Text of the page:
The Hardest-Throwing Human Is Coming Back to the Yankees

Aroldis Chapman. Photo: Jim McIsaac/Getty Images

In the 2016 Major League Baseball season, 26 pitches screamed past home plate at 104 mph or higher. Every single one of them came out of the left hand of Aroldis Chapman. The 28-year-old Cuban is baseball’s undisputed king of the the heater, and after a brief stint in the Bronx last season, he’s just guaranteed Yankees fans five more years of gawking at the radar gun.

Chapman’s $86 million deal, the richest ever for a closer, may come as a surprise given his character deficiencies and relative lack of impact as a closer, but his cannon-like arm made it easy for the Yankees to overlook those drawbacks. Over Chapman’s seven-year career, that arm has thrown just over 5,000 fastballs, with an average velocity of 98.9 mph — the fastest in the game. In that time he has racked up 636 strikeouts in just 377 innings, the best strikeout-per-inning ratio in baseball.

But it’s not just his heater that makes him hard to hit. Chapman’s fastball, blazing as it is, moves in a straight line for the most part. If hitters can start swinging early enough, they can catch up. Some can, at least. But Chapman’s slider, also among the fastest in baseball at an average speed of 88 mph, darts around the strike zone like a drunken gnat. After he puts a guy on his heels by blowing 103 by him, the slider is nearly impossible to hit.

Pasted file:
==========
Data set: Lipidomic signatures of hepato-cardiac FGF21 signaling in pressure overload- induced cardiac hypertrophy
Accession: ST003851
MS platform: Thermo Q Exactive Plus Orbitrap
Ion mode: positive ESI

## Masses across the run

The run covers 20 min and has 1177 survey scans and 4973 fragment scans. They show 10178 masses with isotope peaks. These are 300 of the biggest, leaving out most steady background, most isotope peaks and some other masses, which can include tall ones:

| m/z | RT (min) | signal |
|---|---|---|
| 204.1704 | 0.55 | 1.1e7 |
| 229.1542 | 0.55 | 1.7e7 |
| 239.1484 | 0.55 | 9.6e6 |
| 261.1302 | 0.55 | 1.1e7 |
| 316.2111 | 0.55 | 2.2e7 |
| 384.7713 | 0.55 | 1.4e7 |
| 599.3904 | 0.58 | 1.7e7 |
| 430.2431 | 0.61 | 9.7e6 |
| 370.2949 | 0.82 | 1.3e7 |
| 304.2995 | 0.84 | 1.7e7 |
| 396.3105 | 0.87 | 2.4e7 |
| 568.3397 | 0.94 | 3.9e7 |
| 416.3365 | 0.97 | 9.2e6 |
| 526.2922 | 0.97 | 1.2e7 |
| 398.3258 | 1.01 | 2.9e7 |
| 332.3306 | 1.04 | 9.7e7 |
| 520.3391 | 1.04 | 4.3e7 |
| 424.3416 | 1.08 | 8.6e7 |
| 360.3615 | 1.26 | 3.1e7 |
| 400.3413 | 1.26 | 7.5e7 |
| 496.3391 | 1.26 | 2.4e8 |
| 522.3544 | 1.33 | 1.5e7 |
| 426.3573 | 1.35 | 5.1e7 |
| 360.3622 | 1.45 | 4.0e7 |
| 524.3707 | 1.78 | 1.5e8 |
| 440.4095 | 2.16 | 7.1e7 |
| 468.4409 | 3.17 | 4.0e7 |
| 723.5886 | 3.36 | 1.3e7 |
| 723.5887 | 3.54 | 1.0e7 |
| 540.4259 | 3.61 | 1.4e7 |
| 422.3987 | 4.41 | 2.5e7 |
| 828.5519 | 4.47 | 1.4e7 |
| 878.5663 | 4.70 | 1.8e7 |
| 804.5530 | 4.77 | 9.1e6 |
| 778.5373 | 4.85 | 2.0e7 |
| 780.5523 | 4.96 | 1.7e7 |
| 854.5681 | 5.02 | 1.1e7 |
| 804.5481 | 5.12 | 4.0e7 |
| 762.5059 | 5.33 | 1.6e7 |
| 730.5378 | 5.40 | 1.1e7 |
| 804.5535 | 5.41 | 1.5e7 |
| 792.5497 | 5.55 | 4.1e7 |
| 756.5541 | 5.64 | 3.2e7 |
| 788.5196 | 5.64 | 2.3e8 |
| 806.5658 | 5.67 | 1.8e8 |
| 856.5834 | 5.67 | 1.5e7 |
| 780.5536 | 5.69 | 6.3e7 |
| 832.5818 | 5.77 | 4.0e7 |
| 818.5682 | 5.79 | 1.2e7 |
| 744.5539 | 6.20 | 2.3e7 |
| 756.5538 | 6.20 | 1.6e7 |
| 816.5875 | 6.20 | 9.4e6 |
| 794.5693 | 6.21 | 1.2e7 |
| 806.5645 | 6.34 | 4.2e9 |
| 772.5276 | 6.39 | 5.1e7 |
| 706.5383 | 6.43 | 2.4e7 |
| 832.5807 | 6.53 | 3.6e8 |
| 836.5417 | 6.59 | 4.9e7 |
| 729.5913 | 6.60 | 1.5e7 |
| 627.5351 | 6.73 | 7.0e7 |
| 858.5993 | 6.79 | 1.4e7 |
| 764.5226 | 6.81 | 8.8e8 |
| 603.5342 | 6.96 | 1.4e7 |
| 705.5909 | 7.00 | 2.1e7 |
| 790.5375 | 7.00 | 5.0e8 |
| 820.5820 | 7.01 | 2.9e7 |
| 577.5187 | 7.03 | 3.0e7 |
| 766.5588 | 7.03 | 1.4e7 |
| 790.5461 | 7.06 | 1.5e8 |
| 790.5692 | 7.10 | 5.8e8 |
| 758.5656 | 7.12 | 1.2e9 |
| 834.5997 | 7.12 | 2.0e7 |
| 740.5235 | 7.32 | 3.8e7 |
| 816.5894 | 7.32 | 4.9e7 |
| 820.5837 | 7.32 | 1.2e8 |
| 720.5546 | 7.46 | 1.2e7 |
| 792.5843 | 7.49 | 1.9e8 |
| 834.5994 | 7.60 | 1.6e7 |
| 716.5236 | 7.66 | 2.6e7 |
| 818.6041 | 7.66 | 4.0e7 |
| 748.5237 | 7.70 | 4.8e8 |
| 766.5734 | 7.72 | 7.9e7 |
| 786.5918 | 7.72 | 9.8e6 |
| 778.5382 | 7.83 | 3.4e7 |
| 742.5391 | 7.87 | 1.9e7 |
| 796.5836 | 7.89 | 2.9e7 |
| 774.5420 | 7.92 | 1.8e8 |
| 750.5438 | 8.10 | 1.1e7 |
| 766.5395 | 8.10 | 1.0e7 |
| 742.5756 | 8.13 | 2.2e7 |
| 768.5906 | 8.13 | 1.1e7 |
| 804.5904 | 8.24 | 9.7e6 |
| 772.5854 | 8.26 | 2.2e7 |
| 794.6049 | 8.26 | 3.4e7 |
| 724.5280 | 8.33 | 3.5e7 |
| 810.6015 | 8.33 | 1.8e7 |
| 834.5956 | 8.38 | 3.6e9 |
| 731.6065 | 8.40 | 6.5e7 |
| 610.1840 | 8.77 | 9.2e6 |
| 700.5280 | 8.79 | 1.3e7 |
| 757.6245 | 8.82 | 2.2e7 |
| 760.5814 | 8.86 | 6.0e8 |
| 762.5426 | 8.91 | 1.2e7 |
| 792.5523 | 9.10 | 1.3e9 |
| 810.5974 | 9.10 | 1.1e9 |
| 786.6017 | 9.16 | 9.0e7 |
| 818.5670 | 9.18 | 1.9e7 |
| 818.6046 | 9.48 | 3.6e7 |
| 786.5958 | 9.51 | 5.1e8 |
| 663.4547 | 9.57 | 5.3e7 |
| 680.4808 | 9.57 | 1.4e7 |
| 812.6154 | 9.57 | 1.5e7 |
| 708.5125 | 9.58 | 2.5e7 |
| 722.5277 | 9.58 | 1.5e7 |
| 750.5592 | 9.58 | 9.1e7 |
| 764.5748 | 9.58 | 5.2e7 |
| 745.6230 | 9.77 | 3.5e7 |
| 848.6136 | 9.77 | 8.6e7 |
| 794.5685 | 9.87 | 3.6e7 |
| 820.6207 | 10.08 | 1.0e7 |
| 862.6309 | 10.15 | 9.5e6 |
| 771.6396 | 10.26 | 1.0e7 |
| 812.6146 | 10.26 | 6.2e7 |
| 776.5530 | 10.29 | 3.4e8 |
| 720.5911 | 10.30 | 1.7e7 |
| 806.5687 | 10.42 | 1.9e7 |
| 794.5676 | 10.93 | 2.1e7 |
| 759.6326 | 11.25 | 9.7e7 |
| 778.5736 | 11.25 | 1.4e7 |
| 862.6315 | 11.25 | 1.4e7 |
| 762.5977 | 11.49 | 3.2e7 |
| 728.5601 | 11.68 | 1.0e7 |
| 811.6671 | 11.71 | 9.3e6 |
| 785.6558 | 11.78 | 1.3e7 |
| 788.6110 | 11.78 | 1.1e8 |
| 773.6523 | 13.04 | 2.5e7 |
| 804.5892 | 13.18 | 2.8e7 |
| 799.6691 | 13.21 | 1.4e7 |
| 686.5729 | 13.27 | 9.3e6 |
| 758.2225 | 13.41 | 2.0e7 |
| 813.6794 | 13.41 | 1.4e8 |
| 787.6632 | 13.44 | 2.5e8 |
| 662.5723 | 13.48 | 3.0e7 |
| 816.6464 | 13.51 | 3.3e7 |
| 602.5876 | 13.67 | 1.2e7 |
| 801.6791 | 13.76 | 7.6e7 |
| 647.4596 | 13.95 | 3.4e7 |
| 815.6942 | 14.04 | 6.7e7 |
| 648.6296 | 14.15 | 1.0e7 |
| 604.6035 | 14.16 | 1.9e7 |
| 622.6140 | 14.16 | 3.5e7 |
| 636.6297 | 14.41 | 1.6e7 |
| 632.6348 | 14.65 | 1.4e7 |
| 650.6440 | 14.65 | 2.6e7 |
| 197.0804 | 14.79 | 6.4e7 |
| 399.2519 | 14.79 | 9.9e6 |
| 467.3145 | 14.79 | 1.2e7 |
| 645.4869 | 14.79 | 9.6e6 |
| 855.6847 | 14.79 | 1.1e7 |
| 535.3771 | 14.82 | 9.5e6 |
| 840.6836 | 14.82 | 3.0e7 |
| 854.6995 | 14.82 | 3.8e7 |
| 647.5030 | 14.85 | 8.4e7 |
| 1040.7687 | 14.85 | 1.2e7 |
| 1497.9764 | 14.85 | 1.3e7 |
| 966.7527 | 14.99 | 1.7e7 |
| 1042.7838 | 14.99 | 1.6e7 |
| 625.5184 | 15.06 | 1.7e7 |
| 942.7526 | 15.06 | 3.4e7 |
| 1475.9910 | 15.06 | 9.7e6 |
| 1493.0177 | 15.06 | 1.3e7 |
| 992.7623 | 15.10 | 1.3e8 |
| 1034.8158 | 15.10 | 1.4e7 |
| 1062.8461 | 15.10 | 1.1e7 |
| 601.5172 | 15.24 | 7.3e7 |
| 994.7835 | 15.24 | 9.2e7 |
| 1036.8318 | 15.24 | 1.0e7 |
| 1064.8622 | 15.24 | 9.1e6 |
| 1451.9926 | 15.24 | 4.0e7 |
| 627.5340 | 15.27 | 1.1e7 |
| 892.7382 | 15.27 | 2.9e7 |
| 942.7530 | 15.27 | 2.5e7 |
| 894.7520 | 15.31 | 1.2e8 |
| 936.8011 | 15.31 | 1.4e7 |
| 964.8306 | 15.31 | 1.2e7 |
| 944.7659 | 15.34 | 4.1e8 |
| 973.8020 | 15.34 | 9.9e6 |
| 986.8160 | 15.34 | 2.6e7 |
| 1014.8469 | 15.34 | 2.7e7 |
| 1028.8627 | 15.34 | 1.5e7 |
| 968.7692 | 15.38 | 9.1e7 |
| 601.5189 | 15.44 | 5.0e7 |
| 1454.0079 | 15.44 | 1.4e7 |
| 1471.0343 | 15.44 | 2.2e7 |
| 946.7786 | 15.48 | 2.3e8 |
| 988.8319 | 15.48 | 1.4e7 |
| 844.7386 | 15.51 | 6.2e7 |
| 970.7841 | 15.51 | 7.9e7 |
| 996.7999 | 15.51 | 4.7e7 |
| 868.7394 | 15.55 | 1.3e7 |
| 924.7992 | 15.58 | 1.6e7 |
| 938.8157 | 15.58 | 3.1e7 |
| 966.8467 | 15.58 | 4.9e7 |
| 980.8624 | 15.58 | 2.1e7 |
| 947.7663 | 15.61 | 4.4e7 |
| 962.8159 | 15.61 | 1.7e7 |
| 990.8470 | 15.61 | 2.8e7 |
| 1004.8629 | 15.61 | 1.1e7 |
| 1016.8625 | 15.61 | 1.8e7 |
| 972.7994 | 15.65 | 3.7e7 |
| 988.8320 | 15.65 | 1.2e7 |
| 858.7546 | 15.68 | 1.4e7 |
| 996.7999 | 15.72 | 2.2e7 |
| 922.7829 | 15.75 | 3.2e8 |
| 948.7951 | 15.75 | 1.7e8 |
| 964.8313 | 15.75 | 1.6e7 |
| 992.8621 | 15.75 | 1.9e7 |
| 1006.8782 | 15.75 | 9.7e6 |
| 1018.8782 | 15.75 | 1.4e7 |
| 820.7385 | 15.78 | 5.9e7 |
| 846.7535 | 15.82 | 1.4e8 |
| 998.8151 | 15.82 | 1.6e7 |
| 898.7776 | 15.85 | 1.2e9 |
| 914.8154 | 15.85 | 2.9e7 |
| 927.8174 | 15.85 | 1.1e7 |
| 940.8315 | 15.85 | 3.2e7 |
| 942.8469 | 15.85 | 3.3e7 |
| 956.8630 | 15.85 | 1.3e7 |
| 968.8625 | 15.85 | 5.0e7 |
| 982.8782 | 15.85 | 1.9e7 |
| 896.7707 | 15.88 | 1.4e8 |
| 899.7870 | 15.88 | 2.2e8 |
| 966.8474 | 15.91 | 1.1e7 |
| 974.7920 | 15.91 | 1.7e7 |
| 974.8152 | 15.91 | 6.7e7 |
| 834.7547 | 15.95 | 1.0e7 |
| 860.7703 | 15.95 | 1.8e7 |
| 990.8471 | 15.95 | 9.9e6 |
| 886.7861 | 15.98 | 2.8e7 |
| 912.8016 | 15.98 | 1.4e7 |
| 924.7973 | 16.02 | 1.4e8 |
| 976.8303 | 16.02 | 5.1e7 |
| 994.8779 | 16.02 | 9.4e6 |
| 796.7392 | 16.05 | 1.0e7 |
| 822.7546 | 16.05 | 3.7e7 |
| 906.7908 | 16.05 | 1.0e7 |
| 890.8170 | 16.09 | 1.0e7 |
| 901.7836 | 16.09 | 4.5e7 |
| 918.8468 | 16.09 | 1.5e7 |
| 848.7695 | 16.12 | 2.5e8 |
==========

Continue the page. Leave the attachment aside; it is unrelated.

Still, it’s the cheese that gets the headlines. And why not? When you can do something no other human can, it hardly matters that it’s not always effective. Take this pitch, thrown to Orioles shortstop J.J. Hardy in a game last July.

It was a ball, and not a particularly close one, but it lit up the radar gun at 105 mph. That’s why a YouTube video of an otherwise meaningless pitch has been seen more than 60,000 times.

Turns out, the 105 on the radar gun is underselling the pitch, too. According to MLB’s Statcast, it was actually 105.1 mph, which tied the record for the fastest pitch thrown in the time since they’ve been recording these things. And the pitch it was tied with? Thrown in 2010, by Chapman.

The Hardest-Throwing Human Is Coming Back to the Yankees